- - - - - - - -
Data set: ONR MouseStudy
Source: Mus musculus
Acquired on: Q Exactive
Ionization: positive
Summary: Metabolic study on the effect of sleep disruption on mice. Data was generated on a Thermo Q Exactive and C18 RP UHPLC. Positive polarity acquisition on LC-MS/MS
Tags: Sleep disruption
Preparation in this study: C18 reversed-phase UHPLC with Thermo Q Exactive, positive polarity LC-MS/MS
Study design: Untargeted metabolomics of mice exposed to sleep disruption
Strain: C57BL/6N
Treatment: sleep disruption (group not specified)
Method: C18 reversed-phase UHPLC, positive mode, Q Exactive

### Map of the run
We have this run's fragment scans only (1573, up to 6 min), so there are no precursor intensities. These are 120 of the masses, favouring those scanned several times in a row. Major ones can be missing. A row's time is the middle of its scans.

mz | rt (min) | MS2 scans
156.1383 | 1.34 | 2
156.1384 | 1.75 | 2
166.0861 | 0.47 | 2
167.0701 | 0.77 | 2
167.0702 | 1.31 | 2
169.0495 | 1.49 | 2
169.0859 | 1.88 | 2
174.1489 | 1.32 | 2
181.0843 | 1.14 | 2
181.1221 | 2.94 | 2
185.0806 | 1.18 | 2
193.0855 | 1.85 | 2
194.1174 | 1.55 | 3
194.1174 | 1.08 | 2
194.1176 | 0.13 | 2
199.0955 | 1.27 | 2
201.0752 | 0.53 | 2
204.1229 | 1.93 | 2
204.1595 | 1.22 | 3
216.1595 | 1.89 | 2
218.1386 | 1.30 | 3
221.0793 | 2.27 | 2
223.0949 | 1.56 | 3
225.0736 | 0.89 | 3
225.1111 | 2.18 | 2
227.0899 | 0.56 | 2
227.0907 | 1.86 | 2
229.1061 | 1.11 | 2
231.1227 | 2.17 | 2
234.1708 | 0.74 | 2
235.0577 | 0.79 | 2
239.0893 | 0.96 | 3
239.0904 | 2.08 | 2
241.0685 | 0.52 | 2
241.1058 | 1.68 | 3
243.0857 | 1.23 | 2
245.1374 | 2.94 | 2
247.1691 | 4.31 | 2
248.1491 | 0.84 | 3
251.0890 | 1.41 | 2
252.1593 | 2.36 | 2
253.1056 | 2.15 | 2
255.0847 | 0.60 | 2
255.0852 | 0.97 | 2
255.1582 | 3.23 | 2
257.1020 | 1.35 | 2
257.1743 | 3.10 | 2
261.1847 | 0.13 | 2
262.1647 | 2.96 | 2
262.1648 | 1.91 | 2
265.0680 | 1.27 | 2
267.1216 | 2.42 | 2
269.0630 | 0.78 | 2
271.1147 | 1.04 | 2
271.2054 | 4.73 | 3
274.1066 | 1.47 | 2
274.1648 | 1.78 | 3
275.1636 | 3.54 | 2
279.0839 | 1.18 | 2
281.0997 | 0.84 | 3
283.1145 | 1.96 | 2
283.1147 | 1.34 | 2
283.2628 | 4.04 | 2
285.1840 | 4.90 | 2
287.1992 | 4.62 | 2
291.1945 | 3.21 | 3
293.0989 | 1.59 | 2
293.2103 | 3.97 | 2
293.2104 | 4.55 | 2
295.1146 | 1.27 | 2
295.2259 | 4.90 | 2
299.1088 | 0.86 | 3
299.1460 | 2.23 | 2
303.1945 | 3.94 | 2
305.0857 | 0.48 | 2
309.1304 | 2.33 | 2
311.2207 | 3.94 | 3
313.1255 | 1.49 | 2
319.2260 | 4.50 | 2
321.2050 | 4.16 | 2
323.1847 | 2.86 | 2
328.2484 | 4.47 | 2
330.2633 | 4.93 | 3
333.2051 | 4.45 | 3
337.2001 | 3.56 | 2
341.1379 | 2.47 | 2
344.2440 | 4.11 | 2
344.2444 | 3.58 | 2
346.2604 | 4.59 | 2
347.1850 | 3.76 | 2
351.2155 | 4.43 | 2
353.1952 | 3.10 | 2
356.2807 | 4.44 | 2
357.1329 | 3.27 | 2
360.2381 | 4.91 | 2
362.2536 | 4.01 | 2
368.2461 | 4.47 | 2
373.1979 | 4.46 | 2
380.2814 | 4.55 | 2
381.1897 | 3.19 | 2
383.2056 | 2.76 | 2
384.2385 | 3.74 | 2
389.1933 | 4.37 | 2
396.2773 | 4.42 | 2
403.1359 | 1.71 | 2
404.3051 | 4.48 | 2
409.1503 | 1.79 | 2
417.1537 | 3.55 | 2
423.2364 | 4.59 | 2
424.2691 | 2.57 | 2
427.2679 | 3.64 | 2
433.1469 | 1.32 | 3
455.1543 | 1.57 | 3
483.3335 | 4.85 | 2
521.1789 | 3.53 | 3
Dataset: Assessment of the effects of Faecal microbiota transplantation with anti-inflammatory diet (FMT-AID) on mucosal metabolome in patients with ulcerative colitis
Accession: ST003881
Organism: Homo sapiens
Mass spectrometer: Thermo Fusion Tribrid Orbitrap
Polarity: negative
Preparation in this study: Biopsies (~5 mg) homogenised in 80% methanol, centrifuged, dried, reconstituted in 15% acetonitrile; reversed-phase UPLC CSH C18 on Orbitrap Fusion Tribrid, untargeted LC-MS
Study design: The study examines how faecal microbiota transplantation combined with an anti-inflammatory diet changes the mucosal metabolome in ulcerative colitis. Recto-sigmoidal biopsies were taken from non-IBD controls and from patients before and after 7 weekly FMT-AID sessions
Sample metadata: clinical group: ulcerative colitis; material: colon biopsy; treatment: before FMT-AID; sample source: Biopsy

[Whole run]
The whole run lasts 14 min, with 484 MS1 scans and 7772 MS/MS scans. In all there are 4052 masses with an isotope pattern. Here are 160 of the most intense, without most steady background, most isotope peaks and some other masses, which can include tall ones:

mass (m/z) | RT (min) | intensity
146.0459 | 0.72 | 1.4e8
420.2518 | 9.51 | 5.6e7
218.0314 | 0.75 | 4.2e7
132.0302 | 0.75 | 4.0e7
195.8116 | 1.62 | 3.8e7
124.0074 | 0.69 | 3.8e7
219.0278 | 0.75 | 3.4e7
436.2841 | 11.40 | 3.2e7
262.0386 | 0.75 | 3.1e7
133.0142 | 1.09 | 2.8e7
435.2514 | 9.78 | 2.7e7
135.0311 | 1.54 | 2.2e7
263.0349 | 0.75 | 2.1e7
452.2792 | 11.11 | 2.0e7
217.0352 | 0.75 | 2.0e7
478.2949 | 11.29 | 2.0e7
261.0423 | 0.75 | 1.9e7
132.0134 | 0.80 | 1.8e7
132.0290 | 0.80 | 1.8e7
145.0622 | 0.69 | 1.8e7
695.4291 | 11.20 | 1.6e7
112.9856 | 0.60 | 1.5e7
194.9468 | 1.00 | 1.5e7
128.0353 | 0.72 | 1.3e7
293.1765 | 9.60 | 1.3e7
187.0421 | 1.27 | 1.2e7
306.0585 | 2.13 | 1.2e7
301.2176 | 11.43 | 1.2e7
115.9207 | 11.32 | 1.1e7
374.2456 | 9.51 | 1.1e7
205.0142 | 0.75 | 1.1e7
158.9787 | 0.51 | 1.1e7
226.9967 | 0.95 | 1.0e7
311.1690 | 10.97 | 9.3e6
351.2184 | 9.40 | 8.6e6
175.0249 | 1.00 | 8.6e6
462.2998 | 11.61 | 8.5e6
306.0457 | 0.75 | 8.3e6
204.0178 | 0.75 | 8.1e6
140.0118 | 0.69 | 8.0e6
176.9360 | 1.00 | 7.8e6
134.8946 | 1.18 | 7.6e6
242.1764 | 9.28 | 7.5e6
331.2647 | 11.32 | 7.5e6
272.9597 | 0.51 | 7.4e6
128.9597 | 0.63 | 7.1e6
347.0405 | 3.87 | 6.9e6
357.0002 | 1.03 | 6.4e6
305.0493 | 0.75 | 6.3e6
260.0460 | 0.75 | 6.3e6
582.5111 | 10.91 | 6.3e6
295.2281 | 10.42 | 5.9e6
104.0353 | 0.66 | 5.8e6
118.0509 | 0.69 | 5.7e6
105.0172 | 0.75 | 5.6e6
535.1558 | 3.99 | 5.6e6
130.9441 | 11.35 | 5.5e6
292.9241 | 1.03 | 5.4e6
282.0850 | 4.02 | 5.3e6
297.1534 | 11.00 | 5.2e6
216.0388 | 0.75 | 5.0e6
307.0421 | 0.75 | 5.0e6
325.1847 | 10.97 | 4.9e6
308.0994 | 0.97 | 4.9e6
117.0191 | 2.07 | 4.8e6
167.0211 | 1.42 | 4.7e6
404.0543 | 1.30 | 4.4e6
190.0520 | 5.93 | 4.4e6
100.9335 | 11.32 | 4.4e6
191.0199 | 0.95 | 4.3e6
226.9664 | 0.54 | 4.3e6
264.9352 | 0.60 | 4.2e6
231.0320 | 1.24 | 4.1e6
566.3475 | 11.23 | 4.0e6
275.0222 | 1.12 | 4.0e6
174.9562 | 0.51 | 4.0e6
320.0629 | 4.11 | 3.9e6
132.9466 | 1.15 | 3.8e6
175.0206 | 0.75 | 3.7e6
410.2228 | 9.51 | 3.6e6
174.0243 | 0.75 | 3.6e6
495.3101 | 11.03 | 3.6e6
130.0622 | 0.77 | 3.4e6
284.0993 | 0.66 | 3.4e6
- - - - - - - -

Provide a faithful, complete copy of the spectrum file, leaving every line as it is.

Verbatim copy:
Data set: ONR MouseStudy
Source: Mus musculus
Acquired on: Q Exactive
Ionization: positive
Summary: Metabolic study on the effect of sleep disruption on mice. Data was generated on a Thermo Q Exactive and C18 RP UHPLC. Positive polarity acquisition on LC-MS/MS
Tags: Sleep disruption
Preparation in this study: C18 reversed-phase UHPLC with Thermo Q Exactive, positive polarity LC-MS/MS
Study design: Untargeted metabolomics of mice exposed to sleep disruption
Strain: C57BL/6N
Treatment: sleep disruption (group not specified)
Method: C18 reversed-phase UHPLC, positive mode, Q Exactive

### Map of the run
We have this run's fragment scans only (1573, up to 6 min), so there are no precursor intensities. These are 120 of the masses, favouring those scanned several times in a row. Major ones can be missing. A row's time is the middle of its scans.

mz | rt (min) | MS2 scans
156.1383 | 1.34 | 2
156.1384 | 1.75 | 2
166.0861 | 0.47 | 2
167.0701 | 0.77 | 2
167.0702 | 1.31 | 2
169.0495 | 1.49 | 2
169.0859 | 1.88 | 2
174.1489 | 1.32 | 2
181.0843 | 1.14 | 2
181.1221 | 2.94 | 2
185.0806 | 1.18 | 2
193.0855 | 1.85 | 2
194.1174 | 1.55 | 3
194.1174 | 1.08 | 2
194.1176 | 0.13 | 2
199.0955 | 1.27 | 2
201.0752 | 0.53 | 2
204.1229 | 1.93 | 2
204.1595 | 1.22 | 3
216.1595 | 1.89 | 2
218.1386 | 1.30 | 3
221.0793 | 2.27 | 2
223.0949 | 1.56 | 3
225.0736 | 0.89 | 3
225.1111 | 2.18 | 2
227.0899 | 0.56 | 2
227.0907 | 1.86 | 2
229.1061 | 1.11 | 2
231.1227 | 2.17 | 2
234.1708 | 0.74 | 2
235.0577 | 0.79 | 2
239.0893 | 0.96 | 3
239.0904 | 2.08 | 2
241.0685 | 0.52 | 2
241.1058 | 1.68 | 3
243.0857 | 1.23 | 2
245.1374 | 2.94 | 2
247.1691 | 4.31 | 2
248.1491 | 0.84 | 3
251.0890 | 1.41 | 2
252.1593 | 2.36 | 2
253.1056 | 2.15 | 2
255.0847 | 0.60 | 2
255.0852 | 0.97 | 2
255.1582 | 3.23 | 2
257.1020 | 1.35 | 2
257.1743 | 3.10 | 2
261.1847 | 0.13 | 2
262.1647 | 2.96 | 2
262.1648 | 1.91 | 2
265.0680 | 1.27 | 2
267.1216 | 2.42 | 2
269.0630 | 0.78 | 2
271.1147 | 1.04 | 2
271.2054 | 4.73 | 3
274.1066 | 1.47 | 2
274.1648 | 1.78 | 3
275.1636 | 3.54 | 2
279.0839 | 1.18 | 2
281.0997 | 0.84 | 3
283.1145 | 1.96 | 2
283.1147 | 1.34 | 2
283.2628 | 4.04 | 2
285.1840 | 4.90 | 2
287.1992 | 4.62 | 2
291.1945 | 3.21 | 3
293.0989 | 1.59 | 2
293.2103 | 3.97 | 2
293.2104 | 4.55 | 2
295.1146 | 1.27 | 2
295.2259 | 4.90 | 2
299.1088 | 0.86 | 3
299.1460 | 2.23 | 2
303.1945 | 3.94 | 2
305.0857 | 0.48 | 2
309.1304 | 2.33 | 2
311.2207 | 3.94 | 3
313.1255 | 1.49 | 2
319.2260 | 4.50 | 2
321.2050 | 4.16 | 2
323.1847 | 2.86 | 2
328.2484 | 4.47 | 2
330.2633 | 4.93 | 3
333.2051 | 4.45 | 3
337.2001 | 3.56 | 2
341.1379 | 2.47 | 2
344.2440 | 4.11 | 2
344.2444 | 3.58 | 2
346.2604 | 4.59 | 2
347.1850 | 3.76 | 2
351.2155 | 4.43 | 2
353.1952 | 3.10 | 2
356.2807 | 4.44 | 2
357.1329 | 3.27 | 2
360.2381 | 4.91 | 2
362.2536 | 4.01 | 2
368.2461 | 4.47 | 2
373.1979 | 4.46 | 2
380.2814 | 4.55 | 2
381.1897 | 3.19 | 2
383.2056 | 2.76 | 2
384.2385 | 3.74 | 2
389.1933 | 4.37 | 2
396.2773 | 4.42 | 2
403.1359 | 1.71 | 2
404.3051 | 4.48 | 2
409.1503 | 1.79 | 2
417.1537 | 3.55 | 2
423.2364 | 4.59 | 2
424.2691 | 2.57 | 2
427.2679 | 3.64 | 2
433.1469 | 1.32 | 3
455.1543 | 1.57 | 3
483.3335 | 4.85 | 2
521.1789 | 3.53 | 3
Dataset: Assessment of the effects of Faecal microbiota transplantation with anti-inflammatory diet (FMT-AID) on mucosal metabolome in patients with ulcerative colitis
Accession: ST003881
Organism: Homo sapiens
Mass spectrometer: Thermo Fusion Tribrid Orbitrap
Polarity: negative
Preparation in this study: Biopsies (~5 mg) homogenised in 80% methanol, centrifuged, dried, reconstituted in 15% acetonitrile; reversed-phase UPLC CSH C18 on Orbitrap Fusion Tribrid, untargeted LC-MS
Study design: The study examines how faecal microbiota transplantation combined with an anti-inflammatory diet changes the mucosal metabolome in ulcerative colitis. Recto-sigmoidal biopsies were taken from non-IBD controls and from patients before and after 7 weekly FMT-AID sessions
Sample metadata: clinical group: ulcerative colitis; material: colon biopsy; treatment: before FMT-AID; sample source: Biopsy

[Whole run]
The whole run lasts 14 min, with 484 MS1 scans and 7772 MS/MS scans. In all there are 4052 masses with an isotope pattern. Here are 160 of the most intense, without most steady background, most isotope peaks and some other masses, which can include tall ones:

mass (m/z) | RT (min) | intensity
146.0459 | 0.72 | 1.4e8
420.2518 | 9.51 | 5.6e7
218.0314 | 0.75 | 4.2e7
132.0302 | 0.75 | 4.0e7
195.8116 | 1.62 | 3.8e7
124.0074 | 0.69 | 3.8e7
219.0278 | 0.75 | 3.4e7
436.2841 | 11.40 | 3.2e7
262.0386 | 0.75 | 3.1e7
133.0142 | 1.09 | 2.8e7
435.2514 | 9.78 | 2.7e7
135.0311 | 1.54 | 2.2e7
263.0349 | 0.75 | 2.1e7
452.2792 | 11.11 | 2.0e7
217.0352 | 0.75 | 2.0e7
478.2949 | 11.29 | 2.0e7
261.0423 | 0.75 | 1.9e7
132.0134 | 0.80 | 1.8e7
132.0290 | 0.80 | 1.8e7
145.0622 | 0.69 | 1.8e7
695.4291 | 11.20 | 1.6e7
112.9856 | 0.60 | 1.5e7
194.9468 | 1.00 | 1.5e7
128.0353 | 0.72 | 1.3e7
293.1765 | 9.60 | 1.3e7
187.0421 | 1.27 | 1.2e7
306.0585 | 2.13 | 1.2e7
301.2176 | 11.43 | 1.2e7
115.9207 | 11.32 | 1.1e7
374.2456 | 9.51 | 1.1e7
205.0142 | 0.75 | 1.1e7
158.9787 | 0.51 | 1.1e7
226.9967 | 0.95 | 1.0e7
311.1690 | 10.97 | 9.3e6
351.2184 | 9.40 | 8.6e6
175.0249 | 1.00 | 8.6e6
462.2998 | 11.61 | 8.5e6
306.0457 | 0.75 | 8.3e6
204.0178 | 0.75 | 8.1e6
140.0118 | 0.69 | 8.0e6
176.9360 | 1.00 | 7.8e6
134.8946 | 1.18 | 7.6e6
242.1764 | 9.28 | 7.5e6
331.2647 | 11.32 | 7.5e6
272.9597 | 0.51 | 7.4e6
128.9597 | 0.63 | 7.1e6
347.0405 | 3.87 | 6.9e6
357.0002 | 1.03 | 6.4e6
305.0493 | 0.75 | 6.3e6
260.0460 | 0.75 | 6.3e6
582.5111 | 10.91 | 6.3e6
295.2281 | 10.42 | 5.9e6
104.0353 | 0.66 | 5.8e6
118.0509 | 0.69 | 5.7e6
105.0172 | 0.75 | 5.6e6
535.1558 | 3.99 | 5.6e6
130.9441 | 11.35 | 5.5e6
292.9241 | 1.03 | 5.4e6
282.0850 | 4.02 | 5.3e6
297.1534 | 11.00 | 5.2e6
216.0388 | 0.75 | 5.0e6
307.0421 | 0.75 | 5.0e6
325.1847 | 10.97 | 4.9e6
308.0994 | 0.97 | 4.9e6
117.0191 | 2.07 | 4.8e6
167.0211 | 1.42 | 4.7e6
404.0543 | 1.30 | 4.4e6
190.0520 | 5.93 | 4.4e6
100.9335 | 11.32 | 4.4e6
191.0199 | 0.95 | 4.3e6
226.9664 | 0.54 | 4.3e6
264.9352 | 0.60 | 4.2e6
231.0320 | 1.24 | 4.1e6
566.3475 | 11.23 | 4.0e6
275.0222 | 1.12 | 4.0e6
174.9562 | 0.51 | 4.0e6
320.0629 | 4.11 | 3.9e6
132.9466 | 1.15 | 3.8e6
175.0206 | 0.75 | 3.7e6
410.2228 | 9.51 | 3.6e6
174.0243 | 0.75 | 3.6e6
495.3101 | 11.03 | 3.6e6
130.0622 | 0.77 | 3.4e6
284.0993 | 0.66 | 3.4e6